'SNL' Skewers Vermont, Where 'the Leaves Change Colors But the People Never Do' | Live Culture

'SNL' Skewers Vermont, Where 'the Leaves Change Colors But the People Never Do'


Beck Bennett and Kyle Mooney - SCREENSHOT: SATURDAY NIGHT LIVE
  • Screenshot: Saturday Night Live
  • Beck Bennett and Kyle Mooney
The long-running NBC sketch comedy show "Saturday Night Live" opened its 44th season on Saturday with actor Adam Driver as host and musical guest Kanye West. Alongside bits on the Kavanaugh hearings and the video game Fortnite — as well as an impromptu speech by West in support of President Trump that didn't air in the original live broadcast — was a sketch that lampooned Vermont, the second whitest state in the country, for its lack of diversity.

The bit was set at a community center meeting of the League of the South. During the meeting, a group member named Jim, played by Beck Bennett, bemoans a perceived lack of progress since the Unite the Right Rally in August 2017, when thousands of white supremacists marched on Charlottesville, Va.

Adam Driver, second from the right - SCREENSHOT: SATURDAY NIGHT LIVE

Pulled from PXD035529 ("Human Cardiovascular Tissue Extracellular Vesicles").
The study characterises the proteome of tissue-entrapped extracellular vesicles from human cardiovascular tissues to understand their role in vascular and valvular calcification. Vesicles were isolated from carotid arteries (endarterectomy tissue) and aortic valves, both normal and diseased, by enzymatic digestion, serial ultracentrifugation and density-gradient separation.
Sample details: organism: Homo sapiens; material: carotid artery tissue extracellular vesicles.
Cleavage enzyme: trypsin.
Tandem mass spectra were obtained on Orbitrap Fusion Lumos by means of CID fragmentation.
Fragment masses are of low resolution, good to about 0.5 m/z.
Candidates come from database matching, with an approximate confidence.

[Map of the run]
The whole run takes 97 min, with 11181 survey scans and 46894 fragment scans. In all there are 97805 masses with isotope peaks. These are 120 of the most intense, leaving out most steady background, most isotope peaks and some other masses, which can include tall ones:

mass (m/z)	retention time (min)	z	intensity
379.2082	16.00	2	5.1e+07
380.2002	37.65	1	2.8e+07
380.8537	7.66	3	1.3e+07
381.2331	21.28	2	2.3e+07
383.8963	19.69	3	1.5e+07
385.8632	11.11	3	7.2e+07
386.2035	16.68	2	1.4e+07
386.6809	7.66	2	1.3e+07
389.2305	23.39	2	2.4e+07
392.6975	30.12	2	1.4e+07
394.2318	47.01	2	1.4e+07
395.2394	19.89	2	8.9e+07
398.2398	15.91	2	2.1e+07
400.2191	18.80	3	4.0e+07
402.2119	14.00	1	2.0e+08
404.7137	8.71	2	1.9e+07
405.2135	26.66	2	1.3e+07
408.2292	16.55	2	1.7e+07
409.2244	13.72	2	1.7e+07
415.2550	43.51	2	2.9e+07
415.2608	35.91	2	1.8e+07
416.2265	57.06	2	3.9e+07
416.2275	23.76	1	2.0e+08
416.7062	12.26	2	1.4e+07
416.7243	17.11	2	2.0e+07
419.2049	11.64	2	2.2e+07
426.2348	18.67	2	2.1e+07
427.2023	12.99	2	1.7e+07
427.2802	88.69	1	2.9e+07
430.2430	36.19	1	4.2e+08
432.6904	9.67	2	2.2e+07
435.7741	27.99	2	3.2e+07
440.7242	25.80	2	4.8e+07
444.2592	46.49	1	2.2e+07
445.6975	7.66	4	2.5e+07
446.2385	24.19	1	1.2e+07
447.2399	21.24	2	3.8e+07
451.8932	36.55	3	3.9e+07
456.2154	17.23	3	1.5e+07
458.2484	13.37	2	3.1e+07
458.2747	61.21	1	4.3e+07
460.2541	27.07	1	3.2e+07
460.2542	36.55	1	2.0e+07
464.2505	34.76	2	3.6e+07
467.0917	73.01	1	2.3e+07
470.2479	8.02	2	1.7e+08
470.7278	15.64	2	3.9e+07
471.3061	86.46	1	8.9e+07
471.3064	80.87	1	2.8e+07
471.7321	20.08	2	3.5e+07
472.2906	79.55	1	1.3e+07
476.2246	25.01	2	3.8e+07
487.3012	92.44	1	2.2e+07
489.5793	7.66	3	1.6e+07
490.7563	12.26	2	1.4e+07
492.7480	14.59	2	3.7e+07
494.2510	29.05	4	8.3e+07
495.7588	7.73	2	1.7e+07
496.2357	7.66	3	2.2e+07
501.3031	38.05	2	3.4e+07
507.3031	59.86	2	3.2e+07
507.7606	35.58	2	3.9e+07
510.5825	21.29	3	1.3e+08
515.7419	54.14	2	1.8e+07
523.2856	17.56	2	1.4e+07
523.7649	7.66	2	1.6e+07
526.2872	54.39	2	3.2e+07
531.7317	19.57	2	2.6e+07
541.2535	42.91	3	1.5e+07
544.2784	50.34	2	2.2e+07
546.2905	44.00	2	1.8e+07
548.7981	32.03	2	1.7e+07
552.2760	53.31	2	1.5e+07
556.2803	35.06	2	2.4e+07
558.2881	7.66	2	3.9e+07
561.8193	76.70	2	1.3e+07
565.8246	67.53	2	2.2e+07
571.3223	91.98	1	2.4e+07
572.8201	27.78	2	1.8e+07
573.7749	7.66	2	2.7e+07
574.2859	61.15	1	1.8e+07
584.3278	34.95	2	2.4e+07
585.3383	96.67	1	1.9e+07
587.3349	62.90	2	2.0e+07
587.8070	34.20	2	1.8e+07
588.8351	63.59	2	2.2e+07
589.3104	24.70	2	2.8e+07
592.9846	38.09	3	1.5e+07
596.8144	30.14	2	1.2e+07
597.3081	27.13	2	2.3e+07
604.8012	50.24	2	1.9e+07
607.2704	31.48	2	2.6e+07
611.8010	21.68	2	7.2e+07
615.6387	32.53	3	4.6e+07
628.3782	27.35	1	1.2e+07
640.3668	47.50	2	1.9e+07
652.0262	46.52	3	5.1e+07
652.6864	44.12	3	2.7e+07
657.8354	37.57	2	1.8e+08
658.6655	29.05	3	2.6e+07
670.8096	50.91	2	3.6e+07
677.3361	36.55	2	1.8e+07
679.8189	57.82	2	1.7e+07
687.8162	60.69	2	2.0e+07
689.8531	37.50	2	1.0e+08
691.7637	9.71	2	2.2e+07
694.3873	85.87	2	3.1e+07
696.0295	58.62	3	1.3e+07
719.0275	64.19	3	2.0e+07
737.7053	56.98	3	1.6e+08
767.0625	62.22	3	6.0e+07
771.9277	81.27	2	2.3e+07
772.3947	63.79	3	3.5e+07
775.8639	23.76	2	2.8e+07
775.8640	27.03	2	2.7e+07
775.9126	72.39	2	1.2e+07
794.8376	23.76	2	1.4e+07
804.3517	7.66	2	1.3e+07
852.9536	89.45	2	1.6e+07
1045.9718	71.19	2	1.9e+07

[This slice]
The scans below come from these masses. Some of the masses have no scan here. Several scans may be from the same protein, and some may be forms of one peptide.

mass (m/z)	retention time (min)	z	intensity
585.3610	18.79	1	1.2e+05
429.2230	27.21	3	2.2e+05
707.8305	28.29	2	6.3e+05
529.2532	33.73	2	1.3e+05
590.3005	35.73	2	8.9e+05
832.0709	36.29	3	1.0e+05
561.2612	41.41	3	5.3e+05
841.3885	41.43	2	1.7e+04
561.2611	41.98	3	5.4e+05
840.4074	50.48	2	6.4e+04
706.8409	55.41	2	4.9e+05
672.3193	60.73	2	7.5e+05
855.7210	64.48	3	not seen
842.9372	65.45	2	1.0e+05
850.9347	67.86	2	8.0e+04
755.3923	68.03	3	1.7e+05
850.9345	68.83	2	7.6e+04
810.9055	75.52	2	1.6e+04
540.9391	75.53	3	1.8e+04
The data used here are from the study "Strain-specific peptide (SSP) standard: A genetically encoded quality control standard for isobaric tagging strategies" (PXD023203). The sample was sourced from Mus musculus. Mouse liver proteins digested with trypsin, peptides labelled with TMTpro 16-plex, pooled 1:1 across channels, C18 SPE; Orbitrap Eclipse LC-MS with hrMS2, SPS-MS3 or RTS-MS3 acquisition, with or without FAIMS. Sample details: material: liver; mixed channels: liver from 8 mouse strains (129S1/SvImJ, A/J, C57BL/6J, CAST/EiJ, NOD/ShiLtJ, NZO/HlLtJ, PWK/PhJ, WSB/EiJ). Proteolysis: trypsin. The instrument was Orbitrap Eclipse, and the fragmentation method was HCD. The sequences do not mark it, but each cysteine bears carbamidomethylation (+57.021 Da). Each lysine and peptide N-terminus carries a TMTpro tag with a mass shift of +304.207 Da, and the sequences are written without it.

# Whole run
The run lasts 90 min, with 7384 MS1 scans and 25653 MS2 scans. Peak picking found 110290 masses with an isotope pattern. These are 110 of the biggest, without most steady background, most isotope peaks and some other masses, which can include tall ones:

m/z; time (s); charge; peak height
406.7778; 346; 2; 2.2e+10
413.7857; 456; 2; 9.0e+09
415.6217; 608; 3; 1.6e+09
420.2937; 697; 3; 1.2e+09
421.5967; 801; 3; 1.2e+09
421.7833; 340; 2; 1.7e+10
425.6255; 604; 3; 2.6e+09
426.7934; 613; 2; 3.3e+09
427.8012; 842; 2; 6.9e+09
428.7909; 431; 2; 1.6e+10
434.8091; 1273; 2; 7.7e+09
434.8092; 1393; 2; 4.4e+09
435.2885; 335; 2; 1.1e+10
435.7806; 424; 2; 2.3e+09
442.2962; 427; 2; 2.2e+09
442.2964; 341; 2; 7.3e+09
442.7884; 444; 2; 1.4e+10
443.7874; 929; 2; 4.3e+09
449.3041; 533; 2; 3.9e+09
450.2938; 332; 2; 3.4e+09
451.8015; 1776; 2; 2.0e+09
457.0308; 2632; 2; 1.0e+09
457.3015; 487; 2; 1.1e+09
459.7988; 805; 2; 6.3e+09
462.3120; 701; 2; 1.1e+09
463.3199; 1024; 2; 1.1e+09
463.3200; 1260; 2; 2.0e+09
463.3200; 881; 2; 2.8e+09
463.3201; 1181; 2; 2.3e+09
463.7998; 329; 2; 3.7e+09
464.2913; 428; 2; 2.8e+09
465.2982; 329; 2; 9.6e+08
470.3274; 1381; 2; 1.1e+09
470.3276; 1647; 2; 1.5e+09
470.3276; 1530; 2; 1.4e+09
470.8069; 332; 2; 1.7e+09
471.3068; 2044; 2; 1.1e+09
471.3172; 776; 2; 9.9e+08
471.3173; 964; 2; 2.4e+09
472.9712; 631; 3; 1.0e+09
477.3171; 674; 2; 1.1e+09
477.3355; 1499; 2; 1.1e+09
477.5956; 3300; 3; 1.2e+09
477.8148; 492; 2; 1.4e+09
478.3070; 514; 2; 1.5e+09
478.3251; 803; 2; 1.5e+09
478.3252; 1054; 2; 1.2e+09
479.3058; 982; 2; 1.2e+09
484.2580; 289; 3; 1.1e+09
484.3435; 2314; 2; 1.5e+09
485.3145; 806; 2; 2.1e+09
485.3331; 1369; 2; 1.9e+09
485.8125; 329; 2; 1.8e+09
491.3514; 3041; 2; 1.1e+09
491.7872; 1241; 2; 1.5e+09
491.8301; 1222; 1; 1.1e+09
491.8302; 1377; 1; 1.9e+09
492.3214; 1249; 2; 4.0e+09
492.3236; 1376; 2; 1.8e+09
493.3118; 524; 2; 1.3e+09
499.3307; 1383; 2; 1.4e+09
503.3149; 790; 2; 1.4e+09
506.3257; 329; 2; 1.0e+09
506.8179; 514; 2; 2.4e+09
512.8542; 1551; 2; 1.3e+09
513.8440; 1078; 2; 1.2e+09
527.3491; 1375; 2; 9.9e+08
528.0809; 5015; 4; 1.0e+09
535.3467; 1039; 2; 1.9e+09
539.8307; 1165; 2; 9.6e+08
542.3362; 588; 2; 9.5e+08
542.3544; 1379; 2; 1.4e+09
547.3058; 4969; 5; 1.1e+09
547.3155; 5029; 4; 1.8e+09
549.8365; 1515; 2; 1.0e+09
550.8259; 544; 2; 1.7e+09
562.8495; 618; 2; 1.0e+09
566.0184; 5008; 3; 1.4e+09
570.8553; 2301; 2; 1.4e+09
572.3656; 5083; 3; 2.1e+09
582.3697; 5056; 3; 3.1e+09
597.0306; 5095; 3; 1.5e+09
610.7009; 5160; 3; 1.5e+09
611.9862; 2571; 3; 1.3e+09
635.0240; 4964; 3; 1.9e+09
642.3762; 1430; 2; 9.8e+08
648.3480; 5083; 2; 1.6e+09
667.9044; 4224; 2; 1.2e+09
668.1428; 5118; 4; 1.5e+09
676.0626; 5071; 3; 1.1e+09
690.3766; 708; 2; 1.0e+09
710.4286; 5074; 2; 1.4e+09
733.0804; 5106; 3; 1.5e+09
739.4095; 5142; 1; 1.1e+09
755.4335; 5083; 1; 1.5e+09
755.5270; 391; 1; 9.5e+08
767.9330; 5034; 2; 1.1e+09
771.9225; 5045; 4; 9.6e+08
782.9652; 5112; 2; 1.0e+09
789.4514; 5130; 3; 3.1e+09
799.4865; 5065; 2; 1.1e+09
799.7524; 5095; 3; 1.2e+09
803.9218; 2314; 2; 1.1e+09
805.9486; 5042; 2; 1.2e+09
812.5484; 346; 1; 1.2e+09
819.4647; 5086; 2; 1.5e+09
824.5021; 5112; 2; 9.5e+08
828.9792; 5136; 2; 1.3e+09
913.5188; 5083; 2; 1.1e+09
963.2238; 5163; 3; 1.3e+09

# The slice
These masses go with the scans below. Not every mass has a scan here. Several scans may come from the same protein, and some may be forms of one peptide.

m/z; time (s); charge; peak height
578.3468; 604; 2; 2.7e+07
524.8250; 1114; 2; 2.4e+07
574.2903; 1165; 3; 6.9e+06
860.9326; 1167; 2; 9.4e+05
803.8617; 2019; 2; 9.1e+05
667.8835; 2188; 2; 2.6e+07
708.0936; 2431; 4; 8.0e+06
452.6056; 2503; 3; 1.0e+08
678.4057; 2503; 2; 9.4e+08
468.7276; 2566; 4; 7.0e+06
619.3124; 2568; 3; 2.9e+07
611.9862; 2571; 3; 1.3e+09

• Screenshot: Saturday Night Live
  • Adam Driver, second from the right
His solution: Create a new "Caucasian paradise" with "no immigrants and no minorities. An agrarian community where everyone lives in harmony, because every single person is white."

Jim's description rings familiar to Driver's character, who raises hand and says, "Yeah, I know that place. That sounds like Vermont."

After a brief back and forth, Jim explains his idea further. "I'm sorry, but you don't  seem to understand," he says. "What I'm proposing is a whole new society going back to a time when a white man can take things that he grew from the ground and trade them with another white man who grew things from the ground."

"Yeah," says Driver. "That's a farmers market and they're all over Vermont."

The bit continues as the white supremacist group excitedly riffs on all things Vermont-y: Subarus, dogs in bandanas, covered bridges, spiced apple compote, old farmhouses.

Then, a black security guard named William, played by Chris Redd, enters to inform the group to wrap up its "little Confederate pity party" and clear out for an A.A. meeting.

"William," asks Jim. "Have you ever been to Vermont?"

"Vermont?" William replies. "Why would I want to go there? There's no hip-hop on the radio, people to pay to run around in corn mazes and there's not a black face for miles. Hell no."

Watch the entire sketch below.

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